A Teacher's Story

William WadeBefore he came to San Diego State College at age 20, William Wade witnessed things no young man should see. He saw the "utter devastation" of Tokyo after U.S. pilots firebombed the city during the Pacific Campaigns of WWII. And he saw Japanese women begging for the garbage from American ships harbored in Tokyo Bay after Japan surrendered in August 1945.

Wade, '50, had been deployed to the Philippines on a ship scheduled to engage in the U.S. invasion of Japan. Surrender changed the script, however, and Wade's convoy instead took part in the post-war occupation.

Confined to the ship, Wade and fellow seamen grew bored and curious. They wanted to explore the city and, against orders, they left the ship — only to be apprehended a short time later. It was the first of dozens of travel adventures Wade would have during his lifetime. He's visited more than 100 countries since, including a return to Japan in 1975.

After his military service, Wade found a job at the Naval Air Station in San Diego and joined what was at the time the largest class of incoming students ever to enroll at San Diego State College. Many were fellow veterans. Wade began as an engineering major, but soon switched to business, then known as commerce. There would be one more switch before he left the campus.

"When I became a senior, I had not yet decided to be a teacher," Wade said. "But I liked college so much that I looked for something to keep me connected with education. I had to take an additional year of classes to qualify as a teacher, but it was a good decision. My time at San Diego State was one of the best times of my life."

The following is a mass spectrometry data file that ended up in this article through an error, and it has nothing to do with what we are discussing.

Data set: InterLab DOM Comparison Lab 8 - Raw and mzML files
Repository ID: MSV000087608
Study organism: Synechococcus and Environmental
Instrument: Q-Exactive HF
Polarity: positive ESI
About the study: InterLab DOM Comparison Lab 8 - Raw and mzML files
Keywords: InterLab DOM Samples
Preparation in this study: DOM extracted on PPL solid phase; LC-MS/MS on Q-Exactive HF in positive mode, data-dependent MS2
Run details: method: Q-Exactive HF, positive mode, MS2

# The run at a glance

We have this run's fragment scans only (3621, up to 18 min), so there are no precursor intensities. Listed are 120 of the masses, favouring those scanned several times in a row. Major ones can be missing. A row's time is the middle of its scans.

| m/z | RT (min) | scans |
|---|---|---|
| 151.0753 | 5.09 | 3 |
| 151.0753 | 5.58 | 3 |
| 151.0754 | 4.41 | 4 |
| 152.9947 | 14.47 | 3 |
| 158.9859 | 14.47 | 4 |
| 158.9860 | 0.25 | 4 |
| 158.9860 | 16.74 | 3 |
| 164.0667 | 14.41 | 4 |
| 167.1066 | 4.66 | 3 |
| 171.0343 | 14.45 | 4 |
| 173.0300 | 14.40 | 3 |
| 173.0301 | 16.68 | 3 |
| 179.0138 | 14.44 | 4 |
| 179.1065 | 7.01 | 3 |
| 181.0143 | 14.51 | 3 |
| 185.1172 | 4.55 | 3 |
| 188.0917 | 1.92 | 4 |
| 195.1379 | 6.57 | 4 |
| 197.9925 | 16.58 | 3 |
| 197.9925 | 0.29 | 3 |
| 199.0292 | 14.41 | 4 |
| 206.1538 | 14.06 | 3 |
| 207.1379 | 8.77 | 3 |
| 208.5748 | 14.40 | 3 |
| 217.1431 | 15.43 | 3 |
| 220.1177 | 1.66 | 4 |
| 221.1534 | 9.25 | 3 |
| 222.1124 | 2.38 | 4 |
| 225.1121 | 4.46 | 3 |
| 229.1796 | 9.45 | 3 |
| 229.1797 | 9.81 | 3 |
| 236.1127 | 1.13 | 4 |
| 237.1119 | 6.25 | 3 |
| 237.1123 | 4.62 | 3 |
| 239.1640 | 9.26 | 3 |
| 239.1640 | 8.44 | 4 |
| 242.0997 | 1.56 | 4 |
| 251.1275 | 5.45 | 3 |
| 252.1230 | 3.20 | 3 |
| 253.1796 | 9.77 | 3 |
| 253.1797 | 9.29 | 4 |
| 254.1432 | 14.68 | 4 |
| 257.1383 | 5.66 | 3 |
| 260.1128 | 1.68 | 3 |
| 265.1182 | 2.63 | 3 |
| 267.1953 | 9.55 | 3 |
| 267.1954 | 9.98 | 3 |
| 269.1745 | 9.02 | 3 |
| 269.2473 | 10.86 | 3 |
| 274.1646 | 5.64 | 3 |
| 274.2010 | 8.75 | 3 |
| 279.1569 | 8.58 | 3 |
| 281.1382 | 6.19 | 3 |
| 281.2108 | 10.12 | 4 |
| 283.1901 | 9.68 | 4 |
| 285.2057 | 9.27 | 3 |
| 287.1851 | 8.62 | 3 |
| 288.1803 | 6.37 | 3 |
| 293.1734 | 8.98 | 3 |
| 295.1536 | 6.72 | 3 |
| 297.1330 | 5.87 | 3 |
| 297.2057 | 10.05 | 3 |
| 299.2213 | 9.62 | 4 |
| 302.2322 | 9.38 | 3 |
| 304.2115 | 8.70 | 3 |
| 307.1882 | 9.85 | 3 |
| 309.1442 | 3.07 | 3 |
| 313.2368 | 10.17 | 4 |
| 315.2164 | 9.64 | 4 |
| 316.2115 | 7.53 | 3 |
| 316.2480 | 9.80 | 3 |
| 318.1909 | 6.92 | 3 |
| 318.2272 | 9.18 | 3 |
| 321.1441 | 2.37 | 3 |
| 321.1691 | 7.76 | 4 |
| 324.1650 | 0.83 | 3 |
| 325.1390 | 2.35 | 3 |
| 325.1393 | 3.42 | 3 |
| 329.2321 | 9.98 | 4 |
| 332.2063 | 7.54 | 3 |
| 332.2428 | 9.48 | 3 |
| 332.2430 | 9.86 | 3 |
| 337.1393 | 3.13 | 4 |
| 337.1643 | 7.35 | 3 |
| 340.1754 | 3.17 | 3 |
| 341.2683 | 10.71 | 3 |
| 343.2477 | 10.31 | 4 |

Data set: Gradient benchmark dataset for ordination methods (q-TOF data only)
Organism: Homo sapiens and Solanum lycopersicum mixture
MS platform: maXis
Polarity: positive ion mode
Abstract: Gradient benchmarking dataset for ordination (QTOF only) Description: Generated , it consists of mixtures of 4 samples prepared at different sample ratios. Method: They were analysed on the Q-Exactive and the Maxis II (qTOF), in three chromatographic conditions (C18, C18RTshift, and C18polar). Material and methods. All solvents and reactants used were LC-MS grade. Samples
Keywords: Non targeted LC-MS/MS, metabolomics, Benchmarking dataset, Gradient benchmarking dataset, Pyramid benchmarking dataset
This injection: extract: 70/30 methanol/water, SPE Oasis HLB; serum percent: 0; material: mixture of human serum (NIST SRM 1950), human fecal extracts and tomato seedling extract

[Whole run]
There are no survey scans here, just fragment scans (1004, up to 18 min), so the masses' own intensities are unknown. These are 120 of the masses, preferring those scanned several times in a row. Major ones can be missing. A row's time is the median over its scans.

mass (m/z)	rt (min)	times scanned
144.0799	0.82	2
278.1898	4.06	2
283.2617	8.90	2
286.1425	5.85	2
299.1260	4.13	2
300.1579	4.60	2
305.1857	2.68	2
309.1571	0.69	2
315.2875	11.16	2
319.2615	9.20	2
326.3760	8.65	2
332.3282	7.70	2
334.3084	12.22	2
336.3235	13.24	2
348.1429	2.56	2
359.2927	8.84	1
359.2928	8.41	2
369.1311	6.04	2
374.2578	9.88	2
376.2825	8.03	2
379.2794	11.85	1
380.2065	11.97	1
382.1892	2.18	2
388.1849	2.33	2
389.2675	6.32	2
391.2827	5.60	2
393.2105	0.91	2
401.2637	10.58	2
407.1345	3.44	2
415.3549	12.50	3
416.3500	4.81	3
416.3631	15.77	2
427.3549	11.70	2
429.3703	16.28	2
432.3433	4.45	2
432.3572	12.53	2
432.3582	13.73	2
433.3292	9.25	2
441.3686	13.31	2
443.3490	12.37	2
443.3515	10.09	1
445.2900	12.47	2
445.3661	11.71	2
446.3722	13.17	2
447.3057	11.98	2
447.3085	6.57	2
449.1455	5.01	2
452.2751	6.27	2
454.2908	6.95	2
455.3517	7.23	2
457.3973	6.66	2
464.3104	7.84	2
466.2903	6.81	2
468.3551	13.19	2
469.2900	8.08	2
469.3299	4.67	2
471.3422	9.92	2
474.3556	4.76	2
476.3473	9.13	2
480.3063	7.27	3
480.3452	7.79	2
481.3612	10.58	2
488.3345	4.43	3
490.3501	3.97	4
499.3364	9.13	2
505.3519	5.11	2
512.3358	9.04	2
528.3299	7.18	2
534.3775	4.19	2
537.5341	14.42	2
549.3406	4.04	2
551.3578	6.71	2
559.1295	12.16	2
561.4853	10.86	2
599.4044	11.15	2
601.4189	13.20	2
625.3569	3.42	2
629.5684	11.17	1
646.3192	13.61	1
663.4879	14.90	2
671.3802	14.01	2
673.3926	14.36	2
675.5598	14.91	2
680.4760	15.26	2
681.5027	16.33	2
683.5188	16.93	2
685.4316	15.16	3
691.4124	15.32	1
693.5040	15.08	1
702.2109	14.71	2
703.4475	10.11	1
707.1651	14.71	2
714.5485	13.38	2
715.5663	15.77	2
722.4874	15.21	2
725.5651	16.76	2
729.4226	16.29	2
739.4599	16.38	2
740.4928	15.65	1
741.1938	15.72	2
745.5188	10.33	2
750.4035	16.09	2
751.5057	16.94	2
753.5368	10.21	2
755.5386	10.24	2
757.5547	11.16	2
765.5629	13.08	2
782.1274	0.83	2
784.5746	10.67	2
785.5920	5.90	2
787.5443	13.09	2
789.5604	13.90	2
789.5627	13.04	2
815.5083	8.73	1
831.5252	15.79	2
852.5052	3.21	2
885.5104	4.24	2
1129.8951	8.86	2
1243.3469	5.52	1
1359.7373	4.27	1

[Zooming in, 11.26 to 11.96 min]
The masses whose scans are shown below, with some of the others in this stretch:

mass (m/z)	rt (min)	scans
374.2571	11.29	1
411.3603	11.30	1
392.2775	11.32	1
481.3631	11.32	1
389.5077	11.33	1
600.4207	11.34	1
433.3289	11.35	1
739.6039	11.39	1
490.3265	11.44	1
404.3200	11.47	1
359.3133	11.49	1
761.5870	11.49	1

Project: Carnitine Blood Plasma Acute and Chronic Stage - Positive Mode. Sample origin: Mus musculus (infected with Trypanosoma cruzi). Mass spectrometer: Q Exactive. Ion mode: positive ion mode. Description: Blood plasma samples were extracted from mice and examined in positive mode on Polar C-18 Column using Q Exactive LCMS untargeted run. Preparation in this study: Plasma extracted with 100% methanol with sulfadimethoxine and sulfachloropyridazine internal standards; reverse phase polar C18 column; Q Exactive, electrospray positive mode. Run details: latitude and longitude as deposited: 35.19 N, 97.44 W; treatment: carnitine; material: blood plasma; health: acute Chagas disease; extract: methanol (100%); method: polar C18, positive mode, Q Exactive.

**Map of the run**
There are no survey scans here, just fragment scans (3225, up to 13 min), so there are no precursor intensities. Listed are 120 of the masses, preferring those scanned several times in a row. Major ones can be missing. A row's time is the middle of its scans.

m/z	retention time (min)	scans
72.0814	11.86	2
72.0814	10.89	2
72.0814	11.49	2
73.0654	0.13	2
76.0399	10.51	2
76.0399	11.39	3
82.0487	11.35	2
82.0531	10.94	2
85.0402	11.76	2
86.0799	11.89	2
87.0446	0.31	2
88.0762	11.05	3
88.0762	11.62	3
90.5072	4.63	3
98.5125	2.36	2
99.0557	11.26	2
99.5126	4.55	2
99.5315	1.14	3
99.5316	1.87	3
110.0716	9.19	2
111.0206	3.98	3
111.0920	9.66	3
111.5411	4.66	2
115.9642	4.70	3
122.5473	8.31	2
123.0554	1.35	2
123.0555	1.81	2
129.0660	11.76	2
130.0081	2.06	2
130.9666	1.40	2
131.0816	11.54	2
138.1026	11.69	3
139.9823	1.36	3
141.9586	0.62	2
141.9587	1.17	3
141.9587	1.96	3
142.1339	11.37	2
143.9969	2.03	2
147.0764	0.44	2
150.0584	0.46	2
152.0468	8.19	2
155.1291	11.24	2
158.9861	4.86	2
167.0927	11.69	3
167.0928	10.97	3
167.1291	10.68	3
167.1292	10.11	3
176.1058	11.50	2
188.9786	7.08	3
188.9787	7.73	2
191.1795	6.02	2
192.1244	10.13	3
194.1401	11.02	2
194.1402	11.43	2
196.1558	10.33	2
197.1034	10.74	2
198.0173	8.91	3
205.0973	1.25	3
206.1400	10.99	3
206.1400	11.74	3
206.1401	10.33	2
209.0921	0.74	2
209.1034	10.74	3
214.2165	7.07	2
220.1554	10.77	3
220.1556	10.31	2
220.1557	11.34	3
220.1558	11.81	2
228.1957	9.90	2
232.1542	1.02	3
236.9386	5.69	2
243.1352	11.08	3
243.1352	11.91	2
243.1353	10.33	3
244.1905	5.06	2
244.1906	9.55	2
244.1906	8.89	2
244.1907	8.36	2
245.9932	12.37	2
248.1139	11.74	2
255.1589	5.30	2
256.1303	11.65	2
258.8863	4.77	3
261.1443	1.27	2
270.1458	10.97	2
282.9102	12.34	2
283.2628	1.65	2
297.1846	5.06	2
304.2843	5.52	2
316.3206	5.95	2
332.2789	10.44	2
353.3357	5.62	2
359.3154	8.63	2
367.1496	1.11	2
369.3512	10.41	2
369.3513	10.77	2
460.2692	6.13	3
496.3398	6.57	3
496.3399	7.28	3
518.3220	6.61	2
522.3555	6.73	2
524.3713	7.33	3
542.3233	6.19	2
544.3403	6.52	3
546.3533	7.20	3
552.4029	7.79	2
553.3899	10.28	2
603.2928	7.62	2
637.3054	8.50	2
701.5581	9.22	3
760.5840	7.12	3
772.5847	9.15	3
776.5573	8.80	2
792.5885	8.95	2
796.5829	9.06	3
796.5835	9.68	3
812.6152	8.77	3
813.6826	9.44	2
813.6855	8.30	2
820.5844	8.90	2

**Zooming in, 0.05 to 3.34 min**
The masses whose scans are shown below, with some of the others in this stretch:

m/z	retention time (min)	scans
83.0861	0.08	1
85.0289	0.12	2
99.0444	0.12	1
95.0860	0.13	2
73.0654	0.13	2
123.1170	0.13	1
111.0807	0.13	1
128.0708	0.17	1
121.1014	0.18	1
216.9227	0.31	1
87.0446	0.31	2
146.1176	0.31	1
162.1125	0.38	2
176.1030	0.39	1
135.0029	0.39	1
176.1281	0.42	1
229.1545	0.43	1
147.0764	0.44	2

Wade taught math and business for 31 years in four different junior high and high schools within the San Diego Unified School District and at Mesa Community College. Drawing on SDSU coursework in economics, he also invested in the stock market, starting small in the 1960s, and continuing to build his portfolio through the decades.

This year, he established an endowment to fund scholarships for students in the Division of Undergraduate Studies at SDSU.

"Naturally, I'd like to do something to make a difference in the lives of students who could not go to college without financial help," Wade said. His support combines annual gifts of cash with a large planned gift so that SDSU can immediately begin awarding scholarships in his name.

"My plan is to contribute cash each year and then my estate will go mostly to the university," he said. "I believe that providing scholarships for deserving students is an extremely good investment."